Summer in Bangalore, a long time ago.
A family came visiting relatives. The elders got together, drank steaming cups of coffee and caught up with the highs and lows of a year gone by. In a time without email and even the telephone, the rich, orthodox Tamil words entwined themselves in the rafters and burrowed into the nooks. The youngsters, left to their own devices, played games, read books and explored the neighbourhood. Imagination was a prized asset.
M's cousin brother R, called Bangalore - R to distinguish him from Hyderabad - R, owned a gramophone player. More importantly, he owned, as far as one could tell, the only Beatles records in the entire family. And by family, one means immediate, 1st, 2nd and 3rd level relatives. Which, in a Tamil Iyer family, was a LOT of people. Naturally, owning these records made R quite popular among his mates. One in particular, D, would drop in every now to listen, nod and croon in unison.
At 17, M, whose upbringing could only be called conservative and nothing less, was naturally fascinated by the music. She, R & D would listen to the record every afternoon all summer, while the rest of the house indulged in the postprandial snooze. After a few of these sessions, M realised that D was quite fond of one particular song. Inordinately fond, she thought as they listened to it again, although even M had to admit it was some song. It took her just a few more days to notice that R no longer seemed very interested in the music. As soon as the Beatles came on, he found some work to occupy his time. But, as a very considerate host, he didn't object to M & D listening to the record. Every afternoon.
D wondered how much courage he needed to gather before he could voice his thoughts to M. The record, hardy as it was, surely couldn't last the whole summer at that rate. And the song ! Didn't she understand ? Worse, it looked like R's mother, M's fiercely protective aunt, was becoming suspicious. He'd caught her glancing at him occasionally with a less than benevolent gleam in her eye. What was he to do ? As most young men in this oft-repeated situation are wont to do, he became moody and silent. There came a day when the Beatles stopped singing, having exhausted their pleas, M's interest in English music and D's hopes. The holidays were over and M's family started their purchases in anticipation of returning to their home city.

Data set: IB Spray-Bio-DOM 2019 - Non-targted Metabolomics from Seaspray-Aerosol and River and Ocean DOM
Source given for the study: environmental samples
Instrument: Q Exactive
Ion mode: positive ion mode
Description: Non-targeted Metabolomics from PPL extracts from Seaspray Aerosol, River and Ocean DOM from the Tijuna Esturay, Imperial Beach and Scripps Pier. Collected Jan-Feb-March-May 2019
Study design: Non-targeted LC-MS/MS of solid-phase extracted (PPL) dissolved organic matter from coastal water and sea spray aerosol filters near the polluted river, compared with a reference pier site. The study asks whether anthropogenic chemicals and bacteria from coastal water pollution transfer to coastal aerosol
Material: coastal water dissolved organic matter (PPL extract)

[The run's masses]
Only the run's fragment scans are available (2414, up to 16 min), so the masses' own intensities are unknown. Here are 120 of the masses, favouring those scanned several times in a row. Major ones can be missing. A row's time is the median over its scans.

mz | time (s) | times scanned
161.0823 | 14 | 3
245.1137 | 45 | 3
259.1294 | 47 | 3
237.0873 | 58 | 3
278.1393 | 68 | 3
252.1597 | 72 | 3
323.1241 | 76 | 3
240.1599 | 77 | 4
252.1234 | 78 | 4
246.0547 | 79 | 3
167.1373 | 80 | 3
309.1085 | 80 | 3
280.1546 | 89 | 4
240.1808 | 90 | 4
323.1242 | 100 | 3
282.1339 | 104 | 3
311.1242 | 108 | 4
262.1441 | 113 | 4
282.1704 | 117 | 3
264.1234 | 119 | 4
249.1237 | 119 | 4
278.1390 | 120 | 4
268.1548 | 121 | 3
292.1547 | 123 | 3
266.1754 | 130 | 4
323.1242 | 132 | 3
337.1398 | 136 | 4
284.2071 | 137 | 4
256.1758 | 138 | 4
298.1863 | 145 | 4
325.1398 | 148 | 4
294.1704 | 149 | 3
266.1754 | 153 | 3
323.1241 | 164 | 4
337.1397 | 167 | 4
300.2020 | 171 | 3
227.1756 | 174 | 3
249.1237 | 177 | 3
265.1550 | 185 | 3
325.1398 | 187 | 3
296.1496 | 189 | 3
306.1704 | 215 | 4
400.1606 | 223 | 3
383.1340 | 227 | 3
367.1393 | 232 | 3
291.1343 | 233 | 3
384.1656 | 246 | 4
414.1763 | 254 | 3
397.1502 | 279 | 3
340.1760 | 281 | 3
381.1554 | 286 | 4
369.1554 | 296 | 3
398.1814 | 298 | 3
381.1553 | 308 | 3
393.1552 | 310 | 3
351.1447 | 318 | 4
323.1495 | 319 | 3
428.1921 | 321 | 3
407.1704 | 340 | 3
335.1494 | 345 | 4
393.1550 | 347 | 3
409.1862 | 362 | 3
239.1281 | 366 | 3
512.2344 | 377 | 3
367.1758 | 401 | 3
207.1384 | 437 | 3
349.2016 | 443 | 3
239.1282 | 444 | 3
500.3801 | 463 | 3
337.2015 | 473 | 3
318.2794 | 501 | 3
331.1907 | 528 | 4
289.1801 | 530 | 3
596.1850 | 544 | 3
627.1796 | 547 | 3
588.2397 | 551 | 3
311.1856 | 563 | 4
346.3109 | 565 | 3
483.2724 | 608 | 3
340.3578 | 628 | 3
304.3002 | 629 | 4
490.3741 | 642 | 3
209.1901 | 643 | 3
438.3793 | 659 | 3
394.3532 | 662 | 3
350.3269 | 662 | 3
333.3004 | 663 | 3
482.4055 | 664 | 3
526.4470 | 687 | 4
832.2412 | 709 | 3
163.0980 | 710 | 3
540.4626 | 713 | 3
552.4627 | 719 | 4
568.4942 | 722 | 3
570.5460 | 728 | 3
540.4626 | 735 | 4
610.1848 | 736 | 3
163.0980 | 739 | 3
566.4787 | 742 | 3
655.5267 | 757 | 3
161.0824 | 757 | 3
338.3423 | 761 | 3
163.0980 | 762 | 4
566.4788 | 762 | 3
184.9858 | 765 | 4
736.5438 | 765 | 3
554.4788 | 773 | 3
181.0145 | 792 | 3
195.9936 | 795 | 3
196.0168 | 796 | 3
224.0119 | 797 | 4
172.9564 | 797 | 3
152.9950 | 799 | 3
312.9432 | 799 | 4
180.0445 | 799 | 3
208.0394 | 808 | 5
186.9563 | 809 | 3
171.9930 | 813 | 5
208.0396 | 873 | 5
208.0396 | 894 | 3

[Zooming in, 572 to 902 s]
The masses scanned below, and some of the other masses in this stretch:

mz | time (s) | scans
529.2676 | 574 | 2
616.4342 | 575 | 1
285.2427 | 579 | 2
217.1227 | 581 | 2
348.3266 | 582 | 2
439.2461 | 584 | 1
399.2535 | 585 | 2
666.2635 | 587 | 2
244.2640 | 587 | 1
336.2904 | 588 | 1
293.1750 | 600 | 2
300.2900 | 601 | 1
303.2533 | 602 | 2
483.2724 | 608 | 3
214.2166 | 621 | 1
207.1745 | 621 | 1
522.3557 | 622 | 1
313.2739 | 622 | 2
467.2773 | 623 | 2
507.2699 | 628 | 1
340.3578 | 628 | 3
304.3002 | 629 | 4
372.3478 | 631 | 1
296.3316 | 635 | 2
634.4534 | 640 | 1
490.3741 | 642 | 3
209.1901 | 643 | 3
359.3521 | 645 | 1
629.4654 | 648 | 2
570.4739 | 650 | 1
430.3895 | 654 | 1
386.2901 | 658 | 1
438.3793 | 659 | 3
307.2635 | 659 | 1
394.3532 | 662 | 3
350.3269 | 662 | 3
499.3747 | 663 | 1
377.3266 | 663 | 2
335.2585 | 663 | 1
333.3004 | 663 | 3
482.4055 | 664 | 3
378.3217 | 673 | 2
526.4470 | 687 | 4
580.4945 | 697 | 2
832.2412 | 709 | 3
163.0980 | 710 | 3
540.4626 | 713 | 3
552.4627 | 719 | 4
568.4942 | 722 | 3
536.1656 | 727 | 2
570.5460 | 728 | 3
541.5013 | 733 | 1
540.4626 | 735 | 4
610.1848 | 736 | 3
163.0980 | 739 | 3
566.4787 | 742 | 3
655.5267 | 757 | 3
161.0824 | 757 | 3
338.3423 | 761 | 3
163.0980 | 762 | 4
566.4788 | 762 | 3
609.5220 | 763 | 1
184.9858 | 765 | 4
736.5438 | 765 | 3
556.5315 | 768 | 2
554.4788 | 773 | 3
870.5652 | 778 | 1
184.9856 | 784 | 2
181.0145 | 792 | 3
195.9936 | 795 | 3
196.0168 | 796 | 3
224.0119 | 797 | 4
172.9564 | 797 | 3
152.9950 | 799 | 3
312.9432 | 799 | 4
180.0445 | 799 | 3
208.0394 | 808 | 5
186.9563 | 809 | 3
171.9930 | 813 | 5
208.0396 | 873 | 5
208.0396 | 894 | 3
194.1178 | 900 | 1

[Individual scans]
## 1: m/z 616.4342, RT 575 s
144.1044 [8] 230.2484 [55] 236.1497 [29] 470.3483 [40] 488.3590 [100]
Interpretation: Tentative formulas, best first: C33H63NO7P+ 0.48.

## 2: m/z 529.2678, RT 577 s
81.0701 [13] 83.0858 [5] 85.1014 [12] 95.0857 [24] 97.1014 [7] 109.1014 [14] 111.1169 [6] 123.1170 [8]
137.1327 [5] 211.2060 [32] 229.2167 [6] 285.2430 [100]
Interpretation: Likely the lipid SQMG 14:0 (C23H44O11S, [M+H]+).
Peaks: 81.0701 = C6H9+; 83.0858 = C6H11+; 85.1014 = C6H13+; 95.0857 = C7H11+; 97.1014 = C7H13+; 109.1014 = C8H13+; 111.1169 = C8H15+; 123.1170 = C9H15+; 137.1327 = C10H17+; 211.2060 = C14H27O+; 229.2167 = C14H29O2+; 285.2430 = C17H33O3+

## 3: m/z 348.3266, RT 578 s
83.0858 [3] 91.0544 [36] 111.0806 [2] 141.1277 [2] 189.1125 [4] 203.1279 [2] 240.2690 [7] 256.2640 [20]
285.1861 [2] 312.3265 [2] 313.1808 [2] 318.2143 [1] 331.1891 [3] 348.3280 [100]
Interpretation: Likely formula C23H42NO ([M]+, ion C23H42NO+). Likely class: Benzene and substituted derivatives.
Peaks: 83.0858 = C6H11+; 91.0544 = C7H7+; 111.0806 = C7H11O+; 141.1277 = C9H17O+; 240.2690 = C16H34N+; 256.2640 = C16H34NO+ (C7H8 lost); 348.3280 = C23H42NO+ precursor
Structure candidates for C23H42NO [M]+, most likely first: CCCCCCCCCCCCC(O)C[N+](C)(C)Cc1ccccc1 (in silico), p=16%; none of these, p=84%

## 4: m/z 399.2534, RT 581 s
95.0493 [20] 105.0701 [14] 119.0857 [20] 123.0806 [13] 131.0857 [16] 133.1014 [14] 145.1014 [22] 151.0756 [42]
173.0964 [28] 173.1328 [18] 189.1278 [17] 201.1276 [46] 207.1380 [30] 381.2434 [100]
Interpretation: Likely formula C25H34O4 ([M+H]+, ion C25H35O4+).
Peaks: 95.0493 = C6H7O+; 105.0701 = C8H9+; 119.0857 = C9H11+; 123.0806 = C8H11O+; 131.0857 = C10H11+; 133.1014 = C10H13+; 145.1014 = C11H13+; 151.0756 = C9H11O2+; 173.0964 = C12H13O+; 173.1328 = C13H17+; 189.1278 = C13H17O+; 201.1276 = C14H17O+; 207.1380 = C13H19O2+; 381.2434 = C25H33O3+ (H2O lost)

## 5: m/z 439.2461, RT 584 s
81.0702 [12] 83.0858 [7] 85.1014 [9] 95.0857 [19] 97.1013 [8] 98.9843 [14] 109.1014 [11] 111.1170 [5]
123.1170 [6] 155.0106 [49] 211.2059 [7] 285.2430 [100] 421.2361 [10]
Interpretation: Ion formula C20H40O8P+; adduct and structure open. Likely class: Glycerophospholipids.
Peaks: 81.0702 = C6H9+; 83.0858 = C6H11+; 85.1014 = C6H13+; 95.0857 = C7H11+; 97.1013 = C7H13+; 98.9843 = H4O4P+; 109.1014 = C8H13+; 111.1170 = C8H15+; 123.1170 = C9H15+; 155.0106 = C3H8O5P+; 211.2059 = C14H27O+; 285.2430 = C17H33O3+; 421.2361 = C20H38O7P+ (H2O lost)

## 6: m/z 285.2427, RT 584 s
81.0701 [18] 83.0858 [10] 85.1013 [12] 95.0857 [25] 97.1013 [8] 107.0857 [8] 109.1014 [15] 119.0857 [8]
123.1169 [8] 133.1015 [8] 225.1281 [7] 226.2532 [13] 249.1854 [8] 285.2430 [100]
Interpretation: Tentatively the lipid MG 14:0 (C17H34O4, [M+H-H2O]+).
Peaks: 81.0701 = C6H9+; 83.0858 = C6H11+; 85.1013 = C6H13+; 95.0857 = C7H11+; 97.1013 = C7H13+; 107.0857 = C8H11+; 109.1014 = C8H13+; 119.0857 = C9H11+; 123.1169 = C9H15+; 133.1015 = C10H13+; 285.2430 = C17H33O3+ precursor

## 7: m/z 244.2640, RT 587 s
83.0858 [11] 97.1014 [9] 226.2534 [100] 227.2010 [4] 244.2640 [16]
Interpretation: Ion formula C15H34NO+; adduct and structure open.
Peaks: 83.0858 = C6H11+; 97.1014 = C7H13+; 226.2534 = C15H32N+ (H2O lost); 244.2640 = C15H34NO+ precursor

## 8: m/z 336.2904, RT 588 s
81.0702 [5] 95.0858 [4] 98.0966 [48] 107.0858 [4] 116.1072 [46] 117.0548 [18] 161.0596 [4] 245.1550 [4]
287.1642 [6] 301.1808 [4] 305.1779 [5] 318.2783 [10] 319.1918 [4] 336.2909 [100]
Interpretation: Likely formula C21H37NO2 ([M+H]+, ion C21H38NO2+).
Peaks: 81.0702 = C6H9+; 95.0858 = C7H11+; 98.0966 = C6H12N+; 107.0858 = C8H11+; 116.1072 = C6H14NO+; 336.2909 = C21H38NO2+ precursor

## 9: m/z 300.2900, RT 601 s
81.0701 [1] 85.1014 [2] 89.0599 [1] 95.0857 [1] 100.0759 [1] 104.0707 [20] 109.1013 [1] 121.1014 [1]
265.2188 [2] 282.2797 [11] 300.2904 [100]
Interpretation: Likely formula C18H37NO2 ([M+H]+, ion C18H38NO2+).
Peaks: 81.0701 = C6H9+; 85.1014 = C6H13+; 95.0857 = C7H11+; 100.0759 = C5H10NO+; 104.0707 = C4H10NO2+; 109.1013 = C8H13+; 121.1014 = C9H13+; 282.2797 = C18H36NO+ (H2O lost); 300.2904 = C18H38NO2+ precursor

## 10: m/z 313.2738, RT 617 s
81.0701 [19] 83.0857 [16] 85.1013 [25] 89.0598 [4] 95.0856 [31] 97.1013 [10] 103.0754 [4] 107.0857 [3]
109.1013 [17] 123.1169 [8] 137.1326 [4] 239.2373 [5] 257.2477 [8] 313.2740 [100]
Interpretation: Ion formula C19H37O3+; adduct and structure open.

At Bangalore Cantonment station, M sat at the window, pensively staring at the platform. Once or twice in those last days, R had looked like he wanted to say something to her, but he never did. Deep within, M knew it had something to do with D. And the song. But, like a lot of people, she chose to wonder rather than ask. As the train began to reluctantly pull away from Bangalore, the family waved goodbye to the relatives who'd come to see them off. A surprisingly large contingent, M thought, but they were a very close family. She wondered, though...
Carefully placed behind a pillar some distance from the others, a pair of eyes watched M. And then, the train picked up speed, chugged out of Bangalore and she was gone. Leaving behind the ghost of a feeling stifled and many unspoken words. Only a song remained.
Song for the moment: Oh! Darling - The Beatles
Epilogue - M made many more trips to Bangalore but never saw D again. She did not speak about it till one afternoon, 24 years later. The above story is a relative's version of M's wistful words.